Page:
But quick to say it’s voluntary
The Palace on Thursday challenged lawmakers to voluntarily give up their pork barrel but said it would not impose on them to do so, even in the midst of a P10-billion scandal over ghost projects and kickbacks.
“That is the call of each and every solon,” said presidential spokesman Edwin Lacierda. “Senator Panfilo Lacson did it. Is it something that is worth emulating? That is the call of each and every legislator.”
Lacierda said it was also up to Congress to decide on the fate of the P27 billion in Priority Development Assistance Funds or PDAF in the proposed 2014 national budget.
“The budget is going to be submitted to Congress. Now, whatever the final form is will be subject to discussions or deliberations in the House and the Senate,” Lacierda said.
He said the Palace would not impose on lawmakers so as not to be accused of intruding on their prerogative.
An administration ally, Senator Franklin Drilon, earlier suggested the abolition of the pork barrel following accusations that lawmakers channeled funds to dummy non-government organizations for ghost projects in exchange for kickbacks.
But Drilon quickly dialed back his suggestion, and said the funds should instead be used to help indigent patients and to build schools.
Leftwing lawmakers from the Makabayan bloc in the House of Representatives have already filed a bill seeking to abolish the PDAF and welcomed the challenge from the Palace.
Bayan Muna party-list Rep. Neri Colmenares said he hoped the challenge would spur his fellow lawmakers to pass a law to abolish the PDAF or pork barrel.
“We call on like-minded legislators in the House to support our bill. We urge members of the Senate to file a counterpart measure,” Colmenares said.
He also renewed his call to President Aquino to no longer allocate any funds for the pork barrel in subsequent budgets submitted to Congress.
But incoming Speaker Feliciano Belmonte Jr. said it would be impossible for legislators to provide the much needed basic services for their constituents without the pork barrel.
“I am against the abolition of PDAF. We have our own constituents, unlike senators whose constituent is the whole nation,” Belmonte said.
He also said that it was premature to jump to conclusions over the pork barrel scam.
“Let us find out first what happened,” Belmonte told the Manila Standard.
Senator Grace Poe, who ran on the administration ticket last May, rejected the call to abolish the pork barrel, saying it was an opportunity for senators and congressmen to bankroll their advocacies that would help people.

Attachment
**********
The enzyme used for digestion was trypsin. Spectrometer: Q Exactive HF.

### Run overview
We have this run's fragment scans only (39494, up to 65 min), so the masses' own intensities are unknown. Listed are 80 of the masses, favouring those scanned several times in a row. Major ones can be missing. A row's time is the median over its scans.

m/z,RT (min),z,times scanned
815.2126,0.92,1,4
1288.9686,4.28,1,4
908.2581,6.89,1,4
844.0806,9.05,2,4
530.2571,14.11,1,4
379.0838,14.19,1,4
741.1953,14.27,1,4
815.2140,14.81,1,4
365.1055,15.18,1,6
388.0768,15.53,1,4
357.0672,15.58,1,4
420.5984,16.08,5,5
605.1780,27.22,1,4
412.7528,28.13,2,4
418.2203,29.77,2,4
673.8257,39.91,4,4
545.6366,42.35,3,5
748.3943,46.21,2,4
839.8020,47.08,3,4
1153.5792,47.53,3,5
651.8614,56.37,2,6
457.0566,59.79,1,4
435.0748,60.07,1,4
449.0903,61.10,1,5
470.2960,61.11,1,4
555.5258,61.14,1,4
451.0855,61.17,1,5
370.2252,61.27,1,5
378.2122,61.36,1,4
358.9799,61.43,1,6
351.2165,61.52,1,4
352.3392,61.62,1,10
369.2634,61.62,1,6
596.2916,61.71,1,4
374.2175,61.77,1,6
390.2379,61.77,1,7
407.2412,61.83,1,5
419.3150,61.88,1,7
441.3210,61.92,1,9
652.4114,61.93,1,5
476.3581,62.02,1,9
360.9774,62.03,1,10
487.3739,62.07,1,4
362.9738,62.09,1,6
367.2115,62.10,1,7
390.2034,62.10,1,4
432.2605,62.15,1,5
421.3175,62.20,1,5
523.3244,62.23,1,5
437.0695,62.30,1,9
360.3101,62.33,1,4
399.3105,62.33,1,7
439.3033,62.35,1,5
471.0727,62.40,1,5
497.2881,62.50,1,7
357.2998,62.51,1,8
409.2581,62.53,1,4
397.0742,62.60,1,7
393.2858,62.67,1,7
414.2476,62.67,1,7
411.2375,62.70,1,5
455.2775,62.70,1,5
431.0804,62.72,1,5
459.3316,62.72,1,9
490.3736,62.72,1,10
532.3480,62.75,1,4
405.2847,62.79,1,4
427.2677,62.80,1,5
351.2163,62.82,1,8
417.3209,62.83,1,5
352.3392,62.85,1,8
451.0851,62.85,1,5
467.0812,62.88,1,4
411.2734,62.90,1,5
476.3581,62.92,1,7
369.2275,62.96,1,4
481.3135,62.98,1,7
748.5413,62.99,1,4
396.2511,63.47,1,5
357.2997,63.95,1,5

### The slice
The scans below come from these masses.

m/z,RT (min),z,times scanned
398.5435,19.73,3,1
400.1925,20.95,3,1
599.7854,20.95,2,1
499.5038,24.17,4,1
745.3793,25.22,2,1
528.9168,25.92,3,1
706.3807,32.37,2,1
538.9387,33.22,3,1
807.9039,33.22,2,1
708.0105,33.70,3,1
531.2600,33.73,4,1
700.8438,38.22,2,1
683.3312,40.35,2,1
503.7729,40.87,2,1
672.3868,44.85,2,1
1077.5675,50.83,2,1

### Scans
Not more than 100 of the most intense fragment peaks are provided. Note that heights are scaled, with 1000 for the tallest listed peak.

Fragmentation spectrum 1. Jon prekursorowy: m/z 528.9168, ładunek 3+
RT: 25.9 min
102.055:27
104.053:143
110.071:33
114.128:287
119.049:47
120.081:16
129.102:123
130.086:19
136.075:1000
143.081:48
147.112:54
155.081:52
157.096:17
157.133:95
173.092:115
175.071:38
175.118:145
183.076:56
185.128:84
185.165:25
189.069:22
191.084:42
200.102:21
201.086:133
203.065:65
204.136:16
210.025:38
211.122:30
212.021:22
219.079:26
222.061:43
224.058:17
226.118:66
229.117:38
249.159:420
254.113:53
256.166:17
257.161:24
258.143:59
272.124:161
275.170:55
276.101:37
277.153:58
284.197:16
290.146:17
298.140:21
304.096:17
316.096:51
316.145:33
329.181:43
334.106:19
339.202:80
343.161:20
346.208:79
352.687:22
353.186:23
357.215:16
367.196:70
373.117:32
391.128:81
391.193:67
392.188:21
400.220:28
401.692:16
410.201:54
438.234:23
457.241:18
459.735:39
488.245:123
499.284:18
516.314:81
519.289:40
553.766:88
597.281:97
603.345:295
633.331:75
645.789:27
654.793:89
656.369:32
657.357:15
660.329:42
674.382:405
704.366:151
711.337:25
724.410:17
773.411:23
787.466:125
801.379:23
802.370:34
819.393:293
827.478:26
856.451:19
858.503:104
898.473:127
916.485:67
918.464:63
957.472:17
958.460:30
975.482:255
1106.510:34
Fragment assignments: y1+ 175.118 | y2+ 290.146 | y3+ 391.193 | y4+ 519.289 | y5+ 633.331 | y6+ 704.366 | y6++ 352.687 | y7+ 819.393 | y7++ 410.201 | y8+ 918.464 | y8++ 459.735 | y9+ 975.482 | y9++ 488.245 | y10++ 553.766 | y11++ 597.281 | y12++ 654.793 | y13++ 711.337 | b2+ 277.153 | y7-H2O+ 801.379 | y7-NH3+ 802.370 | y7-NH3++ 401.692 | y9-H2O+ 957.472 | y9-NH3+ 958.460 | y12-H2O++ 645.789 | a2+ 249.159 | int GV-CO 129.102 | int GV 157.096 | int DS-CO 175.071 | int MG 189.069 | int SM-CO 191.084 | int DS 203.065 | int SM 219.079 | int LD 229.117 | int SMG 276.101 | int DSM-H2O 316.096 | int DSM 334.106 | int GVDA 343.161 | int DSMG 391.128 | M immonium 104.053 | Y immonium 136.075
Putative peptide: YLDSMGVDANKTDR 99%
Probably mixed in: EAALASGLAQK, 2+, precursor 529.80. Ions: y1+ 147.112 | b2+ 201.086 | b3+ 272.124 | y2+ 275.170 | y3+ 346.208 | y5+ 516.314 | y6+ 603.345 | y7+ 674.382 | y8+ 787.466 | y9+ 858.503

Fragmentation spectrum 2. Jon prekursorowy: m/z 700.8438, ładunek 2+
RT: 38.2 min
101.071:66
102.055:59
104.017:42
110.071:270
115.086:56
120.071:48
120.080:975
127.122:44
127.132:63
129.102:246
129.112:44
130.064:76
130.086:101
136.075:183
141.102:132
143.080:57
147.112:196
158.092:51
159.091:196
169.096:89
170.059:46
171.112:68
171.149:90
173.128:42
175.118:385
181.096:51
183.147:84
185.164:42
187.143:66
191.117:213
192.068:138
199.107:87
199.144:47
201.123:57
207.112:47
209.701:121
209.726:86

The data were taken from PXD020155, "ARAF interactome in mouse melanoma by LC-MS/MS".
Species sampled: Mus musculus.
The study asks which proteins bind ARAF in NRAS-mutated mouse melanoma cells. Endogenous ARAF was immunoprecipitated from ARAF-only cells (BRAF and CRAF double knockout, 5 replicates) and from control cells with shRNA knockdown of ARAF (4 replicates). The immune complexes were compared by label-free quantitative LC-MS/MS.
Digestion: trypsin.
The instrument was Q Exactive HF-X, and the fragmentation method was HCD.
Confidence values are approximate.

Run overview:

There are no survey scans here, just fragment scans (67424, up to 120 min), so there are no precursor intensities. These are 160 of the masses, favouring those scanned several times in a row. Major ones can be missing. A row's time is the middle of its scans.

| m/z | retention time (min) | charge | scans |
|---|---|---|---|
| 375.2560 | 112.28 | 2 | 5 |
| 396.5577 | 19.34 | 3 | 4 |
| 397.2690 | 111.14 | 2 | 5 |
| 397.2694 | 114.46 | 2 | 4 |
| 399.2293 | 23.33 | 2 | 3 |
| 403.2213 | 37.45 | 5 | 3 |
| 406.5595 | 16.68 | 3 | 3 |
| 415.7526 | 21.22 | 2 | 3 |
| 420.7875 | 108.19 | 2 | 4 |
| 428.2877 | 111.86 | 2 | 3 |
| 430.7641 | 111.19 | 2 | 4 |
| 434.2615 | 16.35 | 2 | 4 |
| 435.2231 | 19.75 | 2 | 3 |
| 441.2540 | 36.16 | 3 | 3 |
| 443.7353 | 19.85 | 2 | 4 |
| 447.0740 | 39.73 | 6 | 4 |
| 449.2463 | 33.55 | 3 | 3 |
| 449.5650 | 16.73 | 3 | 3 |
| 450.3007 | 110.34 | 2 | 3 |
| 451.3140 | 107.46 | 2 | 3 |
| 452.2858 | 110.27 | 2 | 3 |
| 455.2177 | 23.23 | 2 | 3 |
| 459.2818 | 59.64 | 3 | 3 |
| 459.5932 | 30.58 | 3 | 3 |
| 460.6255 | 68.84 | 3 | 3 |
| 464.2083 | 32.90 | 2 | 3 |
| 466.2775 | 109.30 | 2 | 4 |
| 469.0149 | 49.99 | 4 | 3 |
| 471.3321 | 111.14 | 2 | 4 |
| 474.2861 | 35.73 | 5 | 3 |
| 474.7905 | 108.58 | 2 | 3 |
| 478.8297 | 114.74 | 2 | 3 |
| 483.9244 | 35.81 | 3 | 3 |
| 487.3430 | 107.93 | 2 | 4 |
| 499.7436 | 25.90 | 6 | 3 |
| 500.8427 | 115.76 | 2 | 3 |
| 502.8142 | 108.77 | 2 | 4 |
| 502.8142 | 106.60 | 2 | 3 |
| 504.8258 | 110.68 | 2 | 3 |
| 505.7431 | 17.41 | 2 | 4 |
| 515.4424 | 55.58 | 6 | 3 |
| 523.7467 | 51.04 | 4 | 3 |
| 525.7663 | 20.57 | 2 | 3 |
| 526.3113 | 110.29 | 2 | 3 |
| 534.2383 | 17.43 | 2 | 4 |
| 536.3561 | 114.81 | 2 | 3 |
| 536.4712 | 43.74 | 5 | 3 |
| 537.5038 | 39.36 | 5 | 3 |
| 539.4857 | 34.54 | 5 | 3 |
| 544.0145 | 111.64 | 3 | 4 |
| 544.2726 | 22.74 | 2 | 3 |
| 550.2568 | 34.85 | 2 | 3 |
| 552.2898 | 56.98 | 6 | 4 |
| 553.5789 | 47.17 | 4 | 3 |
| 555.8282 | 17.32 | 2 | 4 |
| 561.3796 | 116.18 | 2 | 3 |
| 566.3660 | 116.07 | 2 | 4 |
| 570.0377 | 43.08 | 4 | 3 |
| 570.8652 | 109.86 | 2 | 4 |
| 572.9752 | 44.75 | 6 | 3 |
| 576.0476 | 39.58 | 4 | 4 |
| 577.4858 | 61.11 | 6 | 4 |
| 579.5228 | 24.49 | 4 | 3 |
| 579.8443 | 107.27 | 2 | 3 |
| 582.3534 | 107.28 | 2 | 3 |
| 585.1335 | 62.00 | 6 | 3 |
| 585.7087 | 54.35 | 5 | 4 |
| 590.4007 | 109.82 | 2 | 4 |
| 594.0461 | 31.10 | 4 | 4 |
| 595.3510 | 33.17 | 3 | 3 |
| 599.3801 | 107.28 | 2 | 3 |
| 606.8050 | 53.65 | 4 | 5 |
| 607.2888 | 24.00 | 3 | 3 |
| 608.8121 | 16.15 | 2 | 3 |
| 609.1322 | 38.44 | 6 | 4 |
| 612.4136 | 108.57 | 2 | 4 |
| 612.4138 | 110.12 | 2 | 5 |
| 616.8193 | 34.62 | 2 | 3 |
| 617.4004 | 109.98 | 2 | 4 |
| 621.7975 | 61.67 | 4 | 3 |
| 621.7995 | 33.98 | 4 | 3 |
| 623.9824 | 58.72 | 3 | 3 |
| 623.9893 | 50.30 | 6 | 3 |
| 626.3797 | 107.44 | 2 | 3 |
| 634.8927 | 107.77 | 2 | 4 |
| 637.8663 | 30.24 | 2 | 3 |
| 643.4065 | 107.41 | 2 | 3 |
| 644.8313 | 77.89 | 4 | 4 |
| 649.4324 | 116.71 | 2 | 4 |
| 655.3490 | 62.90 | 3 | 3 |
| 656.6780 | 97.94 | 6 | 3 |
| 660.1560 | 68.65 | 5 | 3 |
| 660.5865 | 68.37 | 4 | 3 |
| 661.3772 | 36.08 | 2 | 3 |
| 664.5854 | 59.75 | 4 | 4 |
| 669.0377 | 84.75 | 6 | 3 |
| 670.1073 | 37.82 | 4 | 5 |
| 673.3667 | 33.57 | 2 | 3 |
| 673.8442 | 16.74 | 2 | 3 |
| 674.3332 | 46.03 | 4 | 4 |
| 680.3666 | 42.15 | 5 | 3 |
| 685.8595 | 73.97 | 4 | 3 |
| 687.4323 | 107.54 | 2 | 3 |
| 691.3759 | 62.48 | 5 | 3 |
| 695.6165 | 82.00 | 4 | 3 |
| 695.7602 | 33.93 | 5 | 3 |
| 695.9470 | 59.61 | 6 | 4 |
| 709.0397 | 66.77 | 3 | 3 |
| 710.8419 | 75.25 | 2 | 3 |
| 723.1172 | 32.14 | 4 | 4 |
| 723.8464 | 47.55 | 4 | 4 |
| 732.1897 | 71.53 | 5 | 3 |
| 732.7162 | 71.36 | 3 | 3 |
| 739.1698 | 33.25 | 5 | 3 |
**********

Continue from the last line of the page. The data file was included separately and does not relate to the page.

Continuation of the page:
She added that there would always be the temptation to misuse the budget, not only the PDAF, and that the solution was greater transparency.
Poe also supported Senator Francis Escudero, who urged the Senate to conduct an investigation in parallel with an ongoing probe by the Justice Department into allegations that some lawmakers funneled about P10 billion in pork barrel to a bogus non-governmental organization for ghost projects in return for kickbacks.
Senator Cynthia Villar said the Commission on Audit should also be included in the investigation for failing to spot the anomalies in the use of the pork barrel.
From the opposition, Senator Nancy Binay also rejected calls to abolish pork barrel, saying the funds would benefit the poor.
“ The bulk of my PDAF will be allocated to medical assistance,” she said.
Drilon said there was no need for a law to abolish PDAF – simply excluding it in future budgets would accomplish the same thing, as long as both chambers of Congress agreed to do so.
Budget Secretary Florencio Abad said the 2014 proposed PDAF stood at P27 billion, the same amount allocated this year, and added that reforms had been undertaken to ensure the transparency in its use.
The menu of projects that can be funded by pork barrel was also limited to ensure that the projects “hews closely to priorities of the administration,” Abad said. With Maricel V. Cruz and Macon Ramos-Araneta